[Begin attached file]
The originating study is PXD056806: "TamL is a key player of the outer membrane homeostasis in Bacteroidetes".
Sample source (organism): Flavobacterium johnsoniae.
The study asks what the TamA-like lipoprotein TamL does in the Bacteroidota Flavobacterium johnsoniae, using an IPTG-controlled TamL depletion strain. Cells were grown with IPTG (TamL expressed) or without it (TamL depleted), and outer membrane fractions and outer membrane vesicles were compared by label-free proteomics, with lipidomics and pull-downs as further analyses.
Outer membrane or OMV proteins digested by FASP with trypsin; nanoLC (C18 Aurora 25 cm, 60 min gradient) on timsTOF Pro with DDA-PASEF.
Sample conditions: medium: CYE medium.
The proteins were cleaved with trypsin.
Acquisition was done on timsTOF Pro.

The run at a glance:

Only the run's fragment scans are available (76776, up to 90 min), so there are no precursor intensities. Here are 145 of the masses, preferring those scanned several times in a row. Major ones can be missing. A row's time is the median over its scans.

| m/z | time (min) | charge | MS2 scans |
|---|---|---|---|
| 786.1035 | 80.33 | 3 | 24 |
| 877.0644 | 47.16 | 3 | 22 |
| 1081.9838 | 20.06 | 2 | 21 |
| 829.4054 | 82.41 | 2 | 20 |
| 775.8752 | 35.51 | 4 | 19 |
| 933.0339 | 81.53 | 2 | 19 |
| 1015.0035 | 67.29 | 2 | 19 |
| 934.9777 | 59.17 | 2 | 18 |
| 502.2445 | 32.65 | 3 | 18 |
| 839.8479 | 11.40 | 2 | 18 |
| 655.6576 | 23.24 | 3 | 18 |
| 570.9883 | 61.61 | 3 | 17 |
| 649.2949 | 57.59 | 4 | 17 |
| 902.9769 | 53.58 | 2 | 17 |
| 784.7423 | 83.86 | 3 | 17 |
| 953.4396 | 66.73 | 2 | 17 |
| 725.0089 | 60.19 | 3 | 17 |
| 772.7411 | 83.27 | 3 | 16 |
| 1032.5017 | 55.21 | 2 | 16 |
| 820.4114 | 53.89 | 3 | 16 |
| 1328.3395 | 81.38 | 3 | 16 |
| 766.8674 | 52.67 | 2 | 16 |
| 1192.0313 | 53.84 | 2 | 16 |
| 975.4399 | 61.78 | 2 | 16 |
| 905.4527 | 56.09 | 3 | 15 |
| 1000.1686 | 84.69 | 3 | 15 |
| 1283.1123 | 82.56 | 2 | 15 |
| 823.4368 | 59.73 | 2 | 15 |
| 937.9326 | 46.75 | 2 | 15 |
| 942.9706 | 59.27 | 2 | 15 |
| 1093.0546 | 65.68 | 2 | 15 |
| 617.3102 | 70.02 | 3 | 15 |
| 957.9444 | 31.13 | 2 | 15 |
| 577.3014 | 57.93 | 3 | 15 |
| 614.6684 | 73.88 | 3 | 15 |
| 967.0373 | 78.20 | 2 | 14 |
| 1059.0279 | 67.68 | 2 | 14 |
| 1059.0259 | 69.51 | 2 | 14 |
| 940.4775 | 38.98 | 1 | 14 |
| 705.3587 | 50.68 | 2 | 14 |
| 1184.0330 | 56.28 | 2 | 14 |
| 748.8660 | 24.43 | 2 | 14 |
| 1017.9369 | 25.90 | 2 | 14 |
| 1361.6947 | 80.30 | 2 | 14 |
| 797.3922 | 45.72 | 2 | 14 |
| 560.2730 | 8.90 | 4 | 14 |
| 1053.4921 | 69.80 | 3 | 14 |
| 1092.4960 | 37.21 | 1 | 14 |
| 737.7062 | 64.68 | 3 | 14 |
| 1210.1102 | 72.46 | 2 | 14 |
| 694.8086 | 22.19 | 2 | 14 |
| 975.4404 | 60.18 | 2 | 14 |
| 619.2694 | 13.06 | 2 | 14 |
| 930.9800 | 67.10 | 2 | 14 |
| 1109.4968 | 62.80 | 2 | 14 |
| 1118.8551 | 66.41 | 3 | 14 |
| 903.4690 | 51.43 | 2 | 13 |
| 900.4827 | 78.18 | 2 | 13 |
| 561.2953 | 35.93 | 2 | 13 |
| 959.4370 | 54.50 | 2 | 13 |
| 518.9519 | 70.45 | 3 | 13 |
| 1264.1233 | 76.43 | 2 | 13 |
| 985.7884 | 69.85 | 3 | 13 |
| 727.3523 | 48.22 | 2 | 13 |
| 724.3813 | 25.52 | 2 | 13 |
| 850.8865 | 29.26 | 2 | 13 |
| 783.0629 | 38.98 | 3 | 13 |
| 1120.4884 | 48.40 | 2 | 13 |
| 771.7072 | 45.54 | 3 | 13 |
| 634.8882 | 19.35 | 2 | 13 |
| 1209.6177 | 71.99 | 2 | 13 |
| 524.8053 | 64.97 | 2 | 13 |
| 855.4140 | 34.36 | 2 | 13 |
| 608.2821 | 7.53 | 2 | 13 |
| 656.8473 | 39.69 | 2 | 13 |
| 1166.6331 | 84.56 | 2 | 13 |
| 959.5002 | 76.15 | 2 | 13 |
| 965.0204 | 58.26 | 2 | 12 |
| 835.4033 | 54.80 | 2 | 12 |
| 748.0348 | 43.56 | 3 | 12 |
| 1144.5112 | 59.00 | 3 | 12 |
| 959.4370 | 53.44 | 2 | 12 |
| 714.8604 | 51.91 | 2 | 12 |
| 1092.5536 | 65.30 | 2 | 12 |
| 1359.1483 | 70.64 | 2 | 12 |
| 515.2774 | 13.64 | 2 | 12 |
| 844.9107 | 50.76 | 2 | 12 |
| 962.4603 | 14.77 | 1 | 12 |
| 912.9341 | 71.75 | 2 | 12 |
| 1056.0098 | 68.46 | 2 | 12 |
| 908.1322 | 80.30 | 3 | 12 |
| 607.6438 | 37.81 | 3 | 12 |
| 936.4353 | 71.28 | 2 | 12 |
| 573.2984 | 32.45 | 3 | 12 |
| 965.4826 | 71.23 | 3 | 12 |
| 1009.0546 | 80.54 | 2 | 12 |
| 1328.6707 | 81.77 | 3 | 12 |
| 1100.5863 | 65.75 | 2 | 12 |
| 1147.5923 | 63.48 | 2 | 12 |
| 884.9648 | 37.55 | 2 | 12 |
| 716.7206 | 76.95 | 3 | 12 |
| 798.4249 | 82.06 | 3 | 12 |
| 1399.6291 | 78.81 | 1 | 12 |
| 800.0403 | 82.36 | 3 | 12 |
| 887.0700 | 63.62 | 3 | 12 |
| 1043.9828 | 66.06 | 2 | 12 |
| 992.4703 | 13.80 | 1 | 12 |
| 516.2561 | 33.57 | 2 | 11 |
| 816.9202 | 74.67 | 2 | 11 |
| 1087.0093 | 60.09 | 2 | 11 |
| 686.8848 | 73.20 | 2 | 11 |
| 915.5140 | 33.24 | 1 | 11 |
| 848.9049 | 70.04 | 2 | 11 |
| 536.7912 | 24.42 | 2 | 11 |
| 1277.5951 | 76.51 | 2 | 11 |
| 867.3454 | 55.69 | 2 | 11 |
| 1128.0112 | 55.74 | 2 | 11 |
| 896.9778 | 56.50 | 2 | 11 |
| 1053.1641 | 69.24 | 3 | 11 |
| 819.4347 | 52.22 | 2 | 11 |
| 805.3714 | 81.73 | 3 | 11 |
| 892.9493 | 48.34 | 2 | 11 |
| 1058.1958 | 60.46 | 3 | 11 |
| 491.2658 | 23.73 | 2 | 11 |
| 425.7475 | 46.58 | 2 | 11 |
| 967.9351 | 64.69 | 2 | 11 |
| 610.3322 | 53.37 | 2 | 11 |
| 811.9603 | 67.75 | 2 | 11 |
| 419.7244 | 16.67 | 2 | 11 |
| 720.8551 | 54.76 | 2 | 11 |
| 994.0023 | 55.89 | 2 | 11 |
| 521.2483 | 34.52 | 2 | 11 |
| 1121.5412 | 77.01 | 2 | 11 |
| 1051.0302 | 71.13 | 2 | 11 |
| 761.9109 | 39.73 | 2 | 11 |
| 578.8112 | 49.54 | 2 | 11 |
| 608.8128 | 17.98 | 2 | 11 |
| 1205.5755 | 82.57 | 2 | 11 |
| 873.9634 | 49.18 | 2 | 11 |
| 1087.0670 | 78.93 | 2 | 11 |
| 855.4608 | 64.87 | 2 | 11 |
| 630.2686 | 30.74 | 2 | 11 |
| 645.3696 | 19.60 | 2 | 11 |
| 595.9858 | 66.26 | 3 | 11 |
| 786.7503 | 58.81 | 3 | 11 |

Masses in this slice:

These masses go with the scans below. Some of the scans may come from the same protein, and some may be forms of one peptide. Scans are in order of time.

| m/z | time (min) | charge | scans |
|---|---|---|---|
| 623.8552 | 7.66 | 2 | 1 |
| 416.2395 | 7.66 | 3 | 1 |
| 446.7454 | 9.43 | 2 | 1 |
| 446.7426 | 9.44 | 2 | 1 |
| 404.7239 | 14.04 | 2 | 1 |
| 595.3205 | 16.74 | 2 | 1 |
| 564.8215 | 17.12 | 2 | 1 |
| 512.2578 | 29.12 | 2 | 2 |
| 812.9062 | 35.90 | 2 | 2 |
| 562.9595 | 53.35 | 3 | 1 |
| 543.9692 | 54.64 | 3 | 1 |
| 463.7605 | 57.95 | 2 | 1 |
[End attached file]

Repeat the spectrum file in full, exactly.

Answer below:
The originating study is PXD056806: "TamL is a key player of the outer membrane homeostasis in Bacteroidetes".
Sample source (organism): Flavobacterium johnsoniae.
The study asks what the TamA-like lipoprotein TamL does in the Bacteroidota Flavobacterium johnsoniae, using an IPTG-controlled TamL depletion strain. Cells were grown with IPTG (TamL expressed) or without it (TamL depleted), and outer membrane fractions and outer membrane vesicles were compared by label-free proteomics, with lipidomics and pull-downs as further analyses.
Outer membrane or OMV proteins digested by FASP with trypsin; nanoLC (C18 Aurora 25 cm, 60 min gradient) on timsTOF Pro with DDA-PASEF.
Sample conditions: medium: CYE medium.
The proteins were cleaved with trypsin.
Acquisition was done on timsTOF Pro.

The run at a glance:

Only the run's fragment scans are available (76776, up to 90 min), so there are no precursor intensities. Here are 145 of the masses, preferring those scanned several times in a row. Major ones can be missing. A row's time is the median over its scans.

| m/z | time (min) | charge | MS2 scans |
|---|---|---|---|
| 786.1035 | 80.33 | 3 | 24 |
| 877.0644 | 47.16 | 3 | 22 |
| 1081.9838 | 20.06 | 2 | 21 |
| 829.4054 | 82.41 | 2 | 20 |
| 775.8752 | 35.51 | 4 | 19 |
| 933.0339 | 81.53 | 2 | 19 |
| 1015.0035 | 67.29 | 2 | 19 |
| 934.9777 | 59.17 | 2 | 18 |
| 502.2445 | 32.65 | 3 | 18 |
| 839.8479 | 11.40 | 2 | 18 |
| 655.6576 | 23.24 | 3 | 18 |
| 570.9883 | 61.61 | 3 | 17 |
| 649.2949 | 57.59 | 4 | 17 |
| 902.9769 | 53.58 | 2 | 17 |
| 784.7423 | 83.86 | 3 | 17 |
| 953.4396 | 66.73 | 2 | 17 |
| 725.0089 | 60.19 | 3 | 17 |
| 772.7411 | 83.27 | 3 | 16 |
| 1032.5017 | 55.21 | 2 | 16 |
| 820.4114 | 53.89 | 3 | 16 |
| 1328.3395 | 81.38 | 3 | 16 |
| 766.8674 | 52.67 | 2 | 16 |
| 1192.0313 | 53.84 | 2 | 16 |
| 975.4399 | 61.78 | 2 | 16 |
| 905.4527 | 56.09 | 3 | 15 |
| 1000.1686 | 84.69 | 3 | 15 |
| 1283.1123 | 82.56 | 2 | 15 |
| 823.4368 | 59.73 | 2 | 15 |
| 937.9326 | 46.75 | 2 | 15 |
| 942.9706 | 59.27 | 2 | 15 |
| 1093.0546 | 65.68 | 2 | 15 |
| 617.3102 | 70.02 | 3 | 15 |
| 957.9444 | 31.13 | 2 | 15 |
| 577.3014 | 57.93 | 3 | 15 |
| 614.6684 | 73.88 | 3 | 15 |
| 967.0373 | 78.20 | 2 | 14 |
| 1059.0279 | 67.68 | 2 | 14 |
| 1059.0259 | 69.51 | 2 | 14 |
| 940.4775 | 38.98 | 1 | 14 |
| 705.3587 | 50.68 | 2 | 14 |
| 1184.0330 | 56.28 | 2 | 14 |
| 748.8660 | 24.43 | 2 | 14 |
| 1017.9369 | 25.90 | 2 | 14 |
| 1361.6947 | 80.30 | 2 | 14 |
| 797.3922 | 45.72 | 2 | 14 |
| 560.2730 | 8.90 | 4 | 14 |
| 1053.4921 | 69.80 | 3 | 14 |
| 1092.4960 | 37.21 | 1 | 14 |
| 737.7062 | 64.68 | 3 | 14 |
| 1210.1102 | 72.46 | 2 | 14 |
| 694.8086 | 22.19 | 2 | 14 |
| 975.4404 | 60.18 | 2 | 14 |
| 619.2694 | 13.06 | 2 | 14 |
| 930.9800 | 67.10 | 2 | 14 |
| 1109.4968 | 62.80 | 2 | 14 |
| 1118.8551 | 66.41 | 3 | 14 |
| 903.4690 | 51.43 | 2 | 13 |
| 900.4827 | 78.18 | 2 | 13 |
| 561.2953 | 35.93 | 2 | 13 |
| 959.4370 | 54.50 | 2 | 13 |
| 518.9519 | 70.45 | 3 | 13 |
| 1264.1233 | 76.43 | 2 | 13 |
| 985.7884 | 69.85 | 3 | 13 |
| 727.3523 | 48.22 | 2 | 13 |
| 724.3813 | 25.52 | 2 | 13 |
| 850.8865 | 29.26 | 2 | 13 |
| 783.0629 | 38.98 | 3 | 13 |
| 1120.4884 | 48.40 | 2 | 13 |
| 771.7072 | 45.54 | 3 | 13 |
| 634.8882 | 19.35 | 2 | 13 |
| 1209.6177 | 71.99 | 2 | 13 |
| 524.8053 | 64.97 | 2 | 13 |
| 855.4140 | 34.36 | 2 | 13 |
| 608.2821 | 7.53 | 2 | 13 |
| 656.8473 | 39.69 | 2 | 13 |
| 1166.6331 | 84.56 | 2 | 13 |
| 959.5002 | 76.15 | 2 | 13 |
| 965.0204 | 58.26 | 2 | 12 |
| 835.4033 | 54.80 | 2 | 12 |
| 748.0348 | 43.56 | 3 | 12 |
| 1144.5112 | 59.00 | 3 | 12 |
| 959.4370 | 53.44 | 2 | 12 |
| 714.8604 | 51.91 | 2 | 12 |
| 1092.5536 | 65.30 | 2 | 12 |
| 1359.1483 | 70.64 | 2 | 12 |
| 515.2774 | 13.64 | 2 | 12 |
| 844.9107 | 50.76 | 2 | 12 |
| 962.4603 | 14.77 | 1 | 12 |
| 912.9341 | 71.75 | 2 | 12 |
| 1056.0098 | 68.46 | 2 | 12 |
| 908.1322 | 80.30 | 3 | 12 |
| 607.6438 | 37.81 | 3 | 12 |
| 936.4353 | 71.28 | 2 | 12 |
| 573.2984 | 32.45 | 3 | 12 |
| 965.4826 | 71.23 | 3 | 12 |
| 1009.0546 | 80.54 | 2 | 12 |
| 1328.6707 | 81.77 | 3 | 12 |
| 1100.5863 | 65.75 | 2 | 12 |
| 1147.5923 | 63.48 | 2 | 12 |
| 884.9648 | 37.55 | 2 | 12 |
| 716.7206 | 76.95 | 3 | 12 |
| 798.4249 | 82.06 | 3 | 12 |
| 1399.6291 | 78.81 | 1 | 12 |
| 800.0403 | 82.36 | 3 | 12 |
| 887.0700 | 63.62 | 3 | 12 |
| 1043.9828 | 66.06 | 2 | 12 |
| 992.4703 | 13.80 | 1 | 12 |
| 516.2561 | 33.57 | 2 | 11 |
| 816.9202 | 74.67 | 2 | 11 |
| 1087.0093 | 60.09 | 2 | 11 |
| 686.8848 | 73.20 | 2 | 11 |
| 915.5140 | 33.24 | 1 | 11 |
| 848.9049 | 70.04 | 2 | 11 |
| 536.7912 | 24.42 | 2 | 11 |
| 1277.5951 | 76.51 | 2 | 11 |
| 867.3454 | 55.69 | 2 | 11 |
| 1128.0112 | 55.74 | 2 | 11 |
| 896.9778 | 56.50 | 2 | 11 |
| 1053.1641 | 69.24 | 3 | 11 |
| 819.4347 | 52.22 | 2 | 11 |
| 805.3714 | 81.73 | 3 | 11 |
| 892.9493 | 48.34 | 2 | 11 |
| 1058.1958 | 60.46 | 3 | 11 |
| 491.2658 | 23.73 | 2 | 11 |
| 425.7475 | 46.58 | 2 | 11 |
| 967.9351 | 64.69 | 2 | 11 |
| 610.3322 | 53.37 | 2 | 11 |
| 811.9603 | 67.75 | 2 | 11 |
| 419.7244 | 16.67 | 2 | 11 |
| 720.8551 | 54.76 | 2 | 11 |
| 994.0023 | 55.89 | 2 | 11 |
| 521.2483 | 34.52 | 2 | 11 |
| 1121.5412 | 77.01 | 2 | 11 |
| 1051.0302 | 71.13 | 2 | 11 |
| 761.9109 | 39.73 | 2 | 11 |
| 578.8112 | 49.54 | 2 | 11 |
| 608.8128 | 17.98 | 2 | 11 |
| 1205.5755 | 82.57 | 2 | 11 |
| 873.9634 | 49.18 | 2 | 11 |
| 1087.0670 | 78.93 | 2 | 11 |
| 855.4608 | 64.87 | 2 | 11 |
| 630.2686 | 30.74 | 2 | 11 |
| 645.3696 | 19.60 | 2 | 11 |
| 595.9858 | 66.26 | 3 | 11 |
| 786.7503 | 58.81 | 3 | 11 |

Masses in this slice:

These masses go with the scans below. Some of the scans may come from the same protein, and some may be forms of one peptide. Scans are in order of time.

| m/z | time (min) | charge | scans |
|---|---|---|---|
| 623.8552 | 7.66 | 2 | 1 |
| 416.2395 | 7.66 | 3 | 1 |
| 446.7454 | 9.43 | 2 | 1 |
| 446.7426 | 9.44 | 2 | 1 |
| 404.7239 | 14.04 | 2 | 1 |
| 595.3205 | 16.74 | 2 | 1 |
| 564.8215 | 17.12 | 2 | 1 |
| 512.2578 | 29.12 | 2 | 2 |
| 812.9062 | 35.90 | 2 | 2 |
| 562.9595 | 53.35 | 3 | 1 |
| 543.9692 | 54.64 | 3 | 1 |
| 463.7605 | 57.95 | 2 | 1 |